Raiders parade through Ashland to celebrate title
ASHLAND — Ever since Senior Day back on the first day of May, Southern Oregon University head softball coach Jessica Pistole has had a message written on her car by her players.
“I coach national champions,” it reads.
Now, while it’s a lot less legible than it was six weeks ago, that statement is still very much the case after Pistole and the Raiders went on to win their second national championship last week on a thrilling day against arch-rival Oregon Tech in Georgia.
That’s what made Wednesday so special to each person in SOU gear as the latest title-winning softball team paraded down Siskiyou Boulevard and then Lithia Park. It was a day, despite the rain, to officially celebrate the accomplishment with the hometown crowd at following a whirlwind trip across the country and back.
“It’s super special just because the Ashland community is so supportive of us and everything that we just went through,” said senior third baseman/pitcher Lauren Quirke, who was named NAIA Player of the Year this week. “Coming home and to bring that home is so special. … It was awesome seeing this many people out here, especially when the weather wasn’t very inviting. Seeing people coming out of their stores or in the middle of downtown, it just made everything worth it.”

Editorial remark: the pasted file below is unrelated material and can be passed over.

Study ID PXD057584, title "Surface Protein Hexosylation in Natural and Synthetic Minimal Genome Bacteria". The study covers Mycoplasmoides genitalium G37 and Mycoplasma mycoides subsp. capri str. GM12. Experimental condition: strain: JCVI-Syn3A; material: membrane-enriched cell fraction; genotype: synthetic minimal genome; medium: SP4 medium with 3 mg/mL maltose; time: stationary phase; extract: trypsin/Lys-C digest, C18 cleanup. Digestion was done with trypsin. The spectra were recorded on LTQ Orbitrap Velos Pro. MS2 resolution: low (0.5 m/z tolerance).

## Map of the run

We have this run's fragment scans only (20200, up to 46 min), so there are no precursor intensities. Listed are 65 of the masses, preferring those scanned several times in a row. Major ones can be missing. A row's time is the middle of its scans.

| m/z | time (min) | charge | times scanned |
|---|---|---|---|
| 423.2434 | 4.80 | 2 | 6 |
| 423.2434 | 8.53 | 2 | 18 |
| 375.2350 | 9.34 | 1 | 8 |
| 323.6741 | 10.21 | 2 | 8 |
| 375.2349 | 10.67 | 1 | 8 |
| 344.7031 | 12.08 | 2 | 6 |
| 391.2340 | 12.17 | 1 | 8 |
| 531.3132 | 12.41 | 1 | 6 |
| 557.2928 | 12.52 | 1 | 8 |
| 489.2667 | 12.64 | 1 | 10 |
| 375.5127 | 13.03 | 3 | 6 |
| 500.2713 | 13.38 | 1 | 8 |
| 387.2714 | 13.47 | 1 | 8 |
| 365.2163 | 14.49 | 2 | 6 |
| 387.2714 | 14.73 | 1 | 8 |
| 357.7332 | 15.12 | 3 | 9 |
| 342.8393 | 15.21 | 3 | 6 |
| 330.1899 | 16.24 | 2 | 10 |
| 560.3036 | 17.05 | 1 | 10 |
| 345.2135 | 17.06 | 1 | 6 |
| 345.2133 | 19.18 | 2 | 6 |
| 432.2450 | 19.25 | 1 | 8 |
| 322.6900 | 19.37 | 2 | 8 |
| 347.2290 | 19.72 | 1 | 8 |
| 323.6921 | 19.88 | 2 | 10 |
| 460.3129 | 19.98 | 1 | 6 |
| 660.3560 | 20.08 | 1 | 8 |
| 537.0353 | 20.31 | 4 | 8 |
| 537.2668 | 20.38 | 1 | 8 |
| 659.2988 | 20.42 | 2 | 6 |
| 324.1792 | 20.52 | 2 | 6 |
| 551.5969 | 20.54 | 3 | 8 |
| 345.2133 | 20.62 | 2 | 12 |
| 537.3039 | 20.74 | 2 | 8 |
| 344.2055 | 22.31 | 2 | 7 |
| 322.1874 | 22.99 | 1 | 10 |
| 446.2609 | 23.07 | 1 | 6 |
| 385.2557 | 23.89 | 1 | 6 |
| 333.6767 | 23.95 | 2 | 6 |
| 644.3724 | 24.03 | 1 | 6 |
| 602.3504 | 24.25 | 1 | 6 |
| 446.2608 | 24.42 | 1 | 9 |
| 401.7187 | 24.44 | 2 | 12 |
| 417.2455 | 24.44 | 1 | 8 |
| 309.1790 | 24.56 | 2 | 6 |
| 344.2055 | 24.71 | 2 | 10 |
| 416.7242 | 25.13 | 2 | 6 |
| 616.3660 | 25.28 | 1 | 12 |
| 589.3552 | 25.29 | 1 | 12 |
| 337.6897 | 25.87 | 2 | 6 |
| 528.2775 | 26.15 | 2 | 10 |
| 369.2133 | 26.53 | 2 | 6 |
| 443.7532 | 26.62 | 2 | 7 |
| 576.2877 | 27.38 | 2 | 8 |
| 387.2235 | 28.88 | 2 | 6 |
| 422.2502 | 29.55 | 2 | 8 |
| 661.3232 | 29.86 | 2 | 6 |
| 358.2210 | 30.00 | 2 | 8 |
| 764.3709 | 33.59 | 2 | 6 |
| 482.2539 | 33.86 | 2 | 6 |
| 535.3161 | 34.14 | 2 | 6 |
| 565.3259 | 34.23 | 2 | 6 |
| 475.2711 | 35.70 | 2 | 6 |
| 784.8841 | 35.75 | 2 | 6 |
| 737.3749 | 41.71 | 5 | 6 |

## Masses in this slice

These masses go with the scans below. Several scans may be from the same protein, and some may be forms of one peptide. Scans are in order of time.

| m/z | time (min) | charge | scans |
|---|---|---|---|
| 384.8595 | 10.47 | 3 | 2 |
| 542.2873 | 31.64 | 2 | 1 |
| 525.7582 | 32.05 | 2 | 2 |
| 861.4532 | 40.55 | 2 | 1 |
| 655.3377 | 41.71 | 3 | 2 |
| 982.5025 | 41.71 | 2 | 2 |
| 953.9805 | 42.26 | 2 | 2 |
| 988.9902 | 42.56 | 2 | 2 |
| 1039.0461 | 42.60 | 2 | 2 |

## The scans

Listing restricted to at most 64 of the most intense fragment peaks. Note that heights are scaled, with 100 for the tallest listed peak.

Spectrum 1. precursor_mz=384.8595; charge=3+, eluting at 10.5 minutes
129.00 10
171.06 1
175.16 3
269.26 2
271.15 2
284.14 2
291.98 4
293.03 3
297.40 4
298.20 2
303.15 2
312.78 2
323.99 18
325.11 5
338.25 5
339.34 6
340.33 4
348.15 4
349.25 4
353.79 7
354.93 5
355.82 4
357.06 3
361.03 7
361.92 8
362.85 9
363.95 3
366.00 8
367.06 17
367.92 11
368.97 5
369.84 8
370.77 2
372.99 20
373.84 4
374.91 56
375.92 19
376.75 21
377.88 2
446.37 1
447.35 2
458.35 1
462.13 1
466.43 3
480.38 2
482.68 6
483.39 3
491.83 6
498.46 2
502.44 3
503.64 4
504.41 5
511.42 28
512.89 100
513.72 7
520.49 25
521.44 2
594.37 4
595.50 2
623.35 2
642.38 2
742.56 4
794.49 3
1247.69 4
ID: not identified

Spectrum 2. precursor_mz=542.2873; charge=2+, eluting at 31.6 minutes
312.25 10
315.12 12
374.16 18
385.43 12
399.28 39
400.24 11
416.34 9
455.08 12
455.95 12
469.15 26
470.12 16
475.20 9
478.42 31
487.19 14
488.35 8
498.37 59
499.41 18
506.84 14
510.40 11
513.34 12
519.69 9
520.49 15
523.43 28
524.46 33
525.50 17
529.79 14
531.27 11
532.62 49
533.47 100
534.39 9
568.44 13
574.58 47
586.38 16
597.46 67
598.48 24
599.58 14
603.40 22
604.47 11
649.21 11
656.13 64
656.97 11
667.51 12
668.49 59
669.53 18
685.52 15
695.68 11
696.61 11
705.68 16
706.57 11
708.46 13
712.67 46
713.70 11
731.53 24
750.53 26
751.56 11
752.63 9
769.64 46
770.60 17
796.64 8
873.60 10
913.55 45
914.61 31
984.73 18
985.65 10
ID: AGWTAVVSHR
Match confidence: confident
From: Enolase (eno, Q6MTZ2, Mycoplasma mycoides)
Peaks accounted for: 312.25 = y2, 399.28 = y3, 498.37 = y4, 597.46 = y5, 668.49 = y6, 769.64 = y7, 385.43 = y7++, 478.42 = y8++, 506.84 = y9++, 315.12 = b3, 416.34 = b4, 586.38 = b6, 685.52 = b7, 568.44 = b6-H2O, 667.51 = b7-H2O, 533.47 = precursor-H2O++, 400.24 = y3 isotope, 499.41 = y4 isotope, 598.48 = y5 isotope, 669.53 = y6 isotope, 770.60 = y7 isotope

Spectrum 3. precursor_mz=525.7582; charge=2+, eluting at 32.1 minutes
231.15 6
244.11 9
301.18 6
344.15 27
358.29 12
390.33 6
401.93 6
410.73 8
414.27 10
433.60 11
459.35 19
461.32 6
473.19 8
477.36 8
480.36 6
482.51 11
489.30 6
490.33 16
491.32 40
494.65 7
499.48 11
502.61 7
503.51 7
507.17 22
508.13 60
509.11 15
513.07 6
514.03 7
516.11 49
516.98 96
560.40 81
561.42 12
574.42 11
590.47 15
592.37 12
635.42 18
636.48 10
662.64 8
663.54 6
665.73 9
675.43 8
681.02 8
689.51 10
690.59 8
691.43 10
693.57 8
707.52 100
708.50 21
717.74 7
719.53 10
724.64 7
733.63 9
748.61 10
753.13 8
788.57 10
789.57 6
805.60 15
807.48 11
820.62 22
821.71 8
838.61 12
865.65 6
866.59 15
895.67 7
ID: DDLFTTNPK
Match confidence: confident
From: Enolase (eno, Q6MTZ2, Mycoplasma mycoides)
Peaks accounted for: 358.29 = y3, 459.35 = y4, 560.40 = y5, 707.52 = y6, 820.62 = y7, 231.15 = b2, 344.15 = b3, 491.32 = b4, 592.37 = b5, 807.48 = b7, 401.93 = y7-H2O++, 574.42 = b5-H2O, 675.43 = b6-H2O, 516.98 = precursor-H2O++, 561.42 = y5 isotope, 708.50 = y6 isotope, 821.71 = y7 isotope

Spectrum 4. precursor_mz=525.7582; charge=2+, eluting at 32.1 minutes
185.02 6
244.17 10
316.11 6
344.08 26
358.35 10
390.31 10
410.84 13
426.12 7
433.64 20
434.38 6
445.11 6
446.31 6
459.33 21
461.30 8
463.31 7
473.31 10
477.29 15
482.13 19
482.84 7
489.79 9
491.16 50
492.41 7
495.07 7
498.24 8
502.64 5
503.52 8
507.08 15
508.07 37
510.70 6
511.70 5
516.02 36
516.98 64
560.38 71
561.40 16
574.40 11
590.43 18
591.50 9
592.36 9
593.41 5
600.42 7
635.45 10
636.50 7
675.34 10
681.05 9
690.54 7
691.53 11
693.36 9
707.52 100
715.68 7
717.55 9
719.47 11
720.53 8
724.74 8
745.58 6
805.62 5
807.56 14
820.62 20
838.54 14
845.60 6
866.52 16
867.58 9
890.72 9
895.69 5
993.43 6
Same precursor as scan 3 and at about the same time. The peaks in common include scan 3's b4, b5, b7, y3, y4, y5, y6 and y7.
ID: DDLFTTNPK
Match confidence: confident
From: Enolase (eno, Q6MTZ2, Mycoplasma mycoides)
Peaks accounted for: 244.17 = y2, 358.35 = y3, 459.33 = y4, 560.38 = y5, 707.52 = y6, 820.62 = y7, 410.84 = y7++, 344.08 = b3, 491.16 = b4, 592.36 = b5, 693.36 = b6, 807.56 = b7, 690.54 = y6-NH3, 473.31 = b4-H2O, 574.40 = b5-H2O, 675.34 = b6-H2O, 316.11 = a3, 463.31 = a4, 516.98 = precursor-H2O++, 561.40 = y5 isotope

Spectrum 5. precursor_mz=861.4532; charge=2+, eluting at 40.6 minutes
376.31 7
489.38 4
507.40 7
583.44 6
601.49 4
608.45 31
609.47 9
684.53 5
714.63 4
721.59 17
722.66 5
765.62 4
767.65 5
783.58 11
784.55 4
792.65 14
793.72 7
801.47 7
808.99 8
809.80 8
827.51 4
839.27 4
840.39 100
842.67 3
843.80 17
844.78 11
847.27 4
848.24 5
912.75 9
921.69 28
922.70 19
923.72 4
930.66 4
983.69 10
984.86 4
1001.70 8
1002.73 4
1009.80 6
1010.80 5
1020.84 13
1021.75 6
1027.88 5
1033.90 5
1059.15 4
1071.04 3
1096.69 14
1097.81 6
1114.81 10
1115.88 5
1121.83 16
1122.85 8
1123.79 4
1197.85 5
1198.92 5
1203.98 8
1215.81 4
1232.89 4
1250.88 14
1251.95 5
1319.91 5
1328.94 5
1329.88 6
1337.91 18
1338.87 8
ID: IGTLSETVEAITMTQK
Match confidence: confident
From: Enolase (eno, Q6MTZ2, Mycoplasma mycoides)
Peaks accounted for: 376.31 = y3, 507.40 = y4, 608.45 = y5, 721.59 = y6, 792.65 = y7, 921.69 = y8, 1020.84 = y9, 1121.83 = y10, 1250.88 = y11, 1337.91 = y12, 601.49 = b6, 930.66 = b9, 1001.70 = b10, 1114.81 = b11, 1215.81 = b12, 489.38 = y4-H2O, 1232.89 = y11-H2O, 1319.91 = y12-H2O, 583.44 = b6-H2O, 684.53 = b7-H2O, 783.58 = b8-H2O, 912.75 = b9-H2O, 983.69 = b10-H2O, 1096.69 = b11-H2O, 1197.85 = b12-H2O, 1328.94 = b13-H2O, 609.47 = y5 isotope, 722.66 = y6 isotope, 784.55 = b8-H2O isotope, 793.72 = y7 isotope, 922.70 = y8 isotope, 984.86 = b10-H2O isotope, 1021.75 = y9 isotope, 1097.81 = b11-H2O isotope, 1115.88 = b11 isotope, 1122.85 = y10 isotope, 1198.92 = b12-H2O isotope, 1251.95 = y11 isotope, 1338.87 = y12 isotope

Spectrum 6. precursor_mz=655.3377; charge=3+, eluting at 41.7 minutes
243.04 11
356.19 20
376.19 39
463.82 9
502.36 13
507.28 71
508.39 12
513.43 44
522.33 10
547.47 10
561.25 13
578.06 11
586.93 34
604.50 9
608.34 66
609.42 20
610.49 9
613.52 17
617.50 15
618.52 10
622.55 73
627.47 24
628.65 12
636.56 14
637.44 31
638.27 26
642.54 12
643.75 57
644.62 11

You better believe the Raiders weren’t going to let an uncharacteristic June storm rain on this parade.
With so much of the team that won the program’s first national title still intact from 2019, there were plenty of championship rings on display as the players made their way to Lithia Park.
But even a week removed from the final out falling into Olivia Mackey’s glove in right field and adding a second title in three years, it’s still very much a surreal feeling for many SOU players.
“No, no it hasn’t. It’s starting to set in, but it’s still like a dream, honestly,” Mackey said with a laugh. “I just feel so blessed and it’s been the best four years of my life and having it end that way, I couldn’t imagine it any other way. That’s what we work for, that’s what we prepare for and having it end that way was just the icing on top of the cake to a really, really hard year.”
“It has not sunk in yet,” said SOU senior second baseman Hannah Shimek, one of SOU’s five All-Americans. “People have asked me about 500 times if it’s set in and it still hasn’t. I feel like this is just another thing, I’m coming back next year to play and I don’t think it’s going to set in quickly. I’m kind of thankful it hasn’t because I still feel like it’s not over.”
It took athletic director Matt Sayre more than just a couple of minutes to list off the amount of records the 2021 team set on its way to the title.
There was a another team record for wins with 55, and plenty of individual ones: Quirke set the Cascade Conference career batting average record at .470, senior catcher Allie Stines set a conference record with 73 doubles and All-American starting pitcher Gabby Sandoval was part of 227 wins, more than any other SOU player in any sport in school history.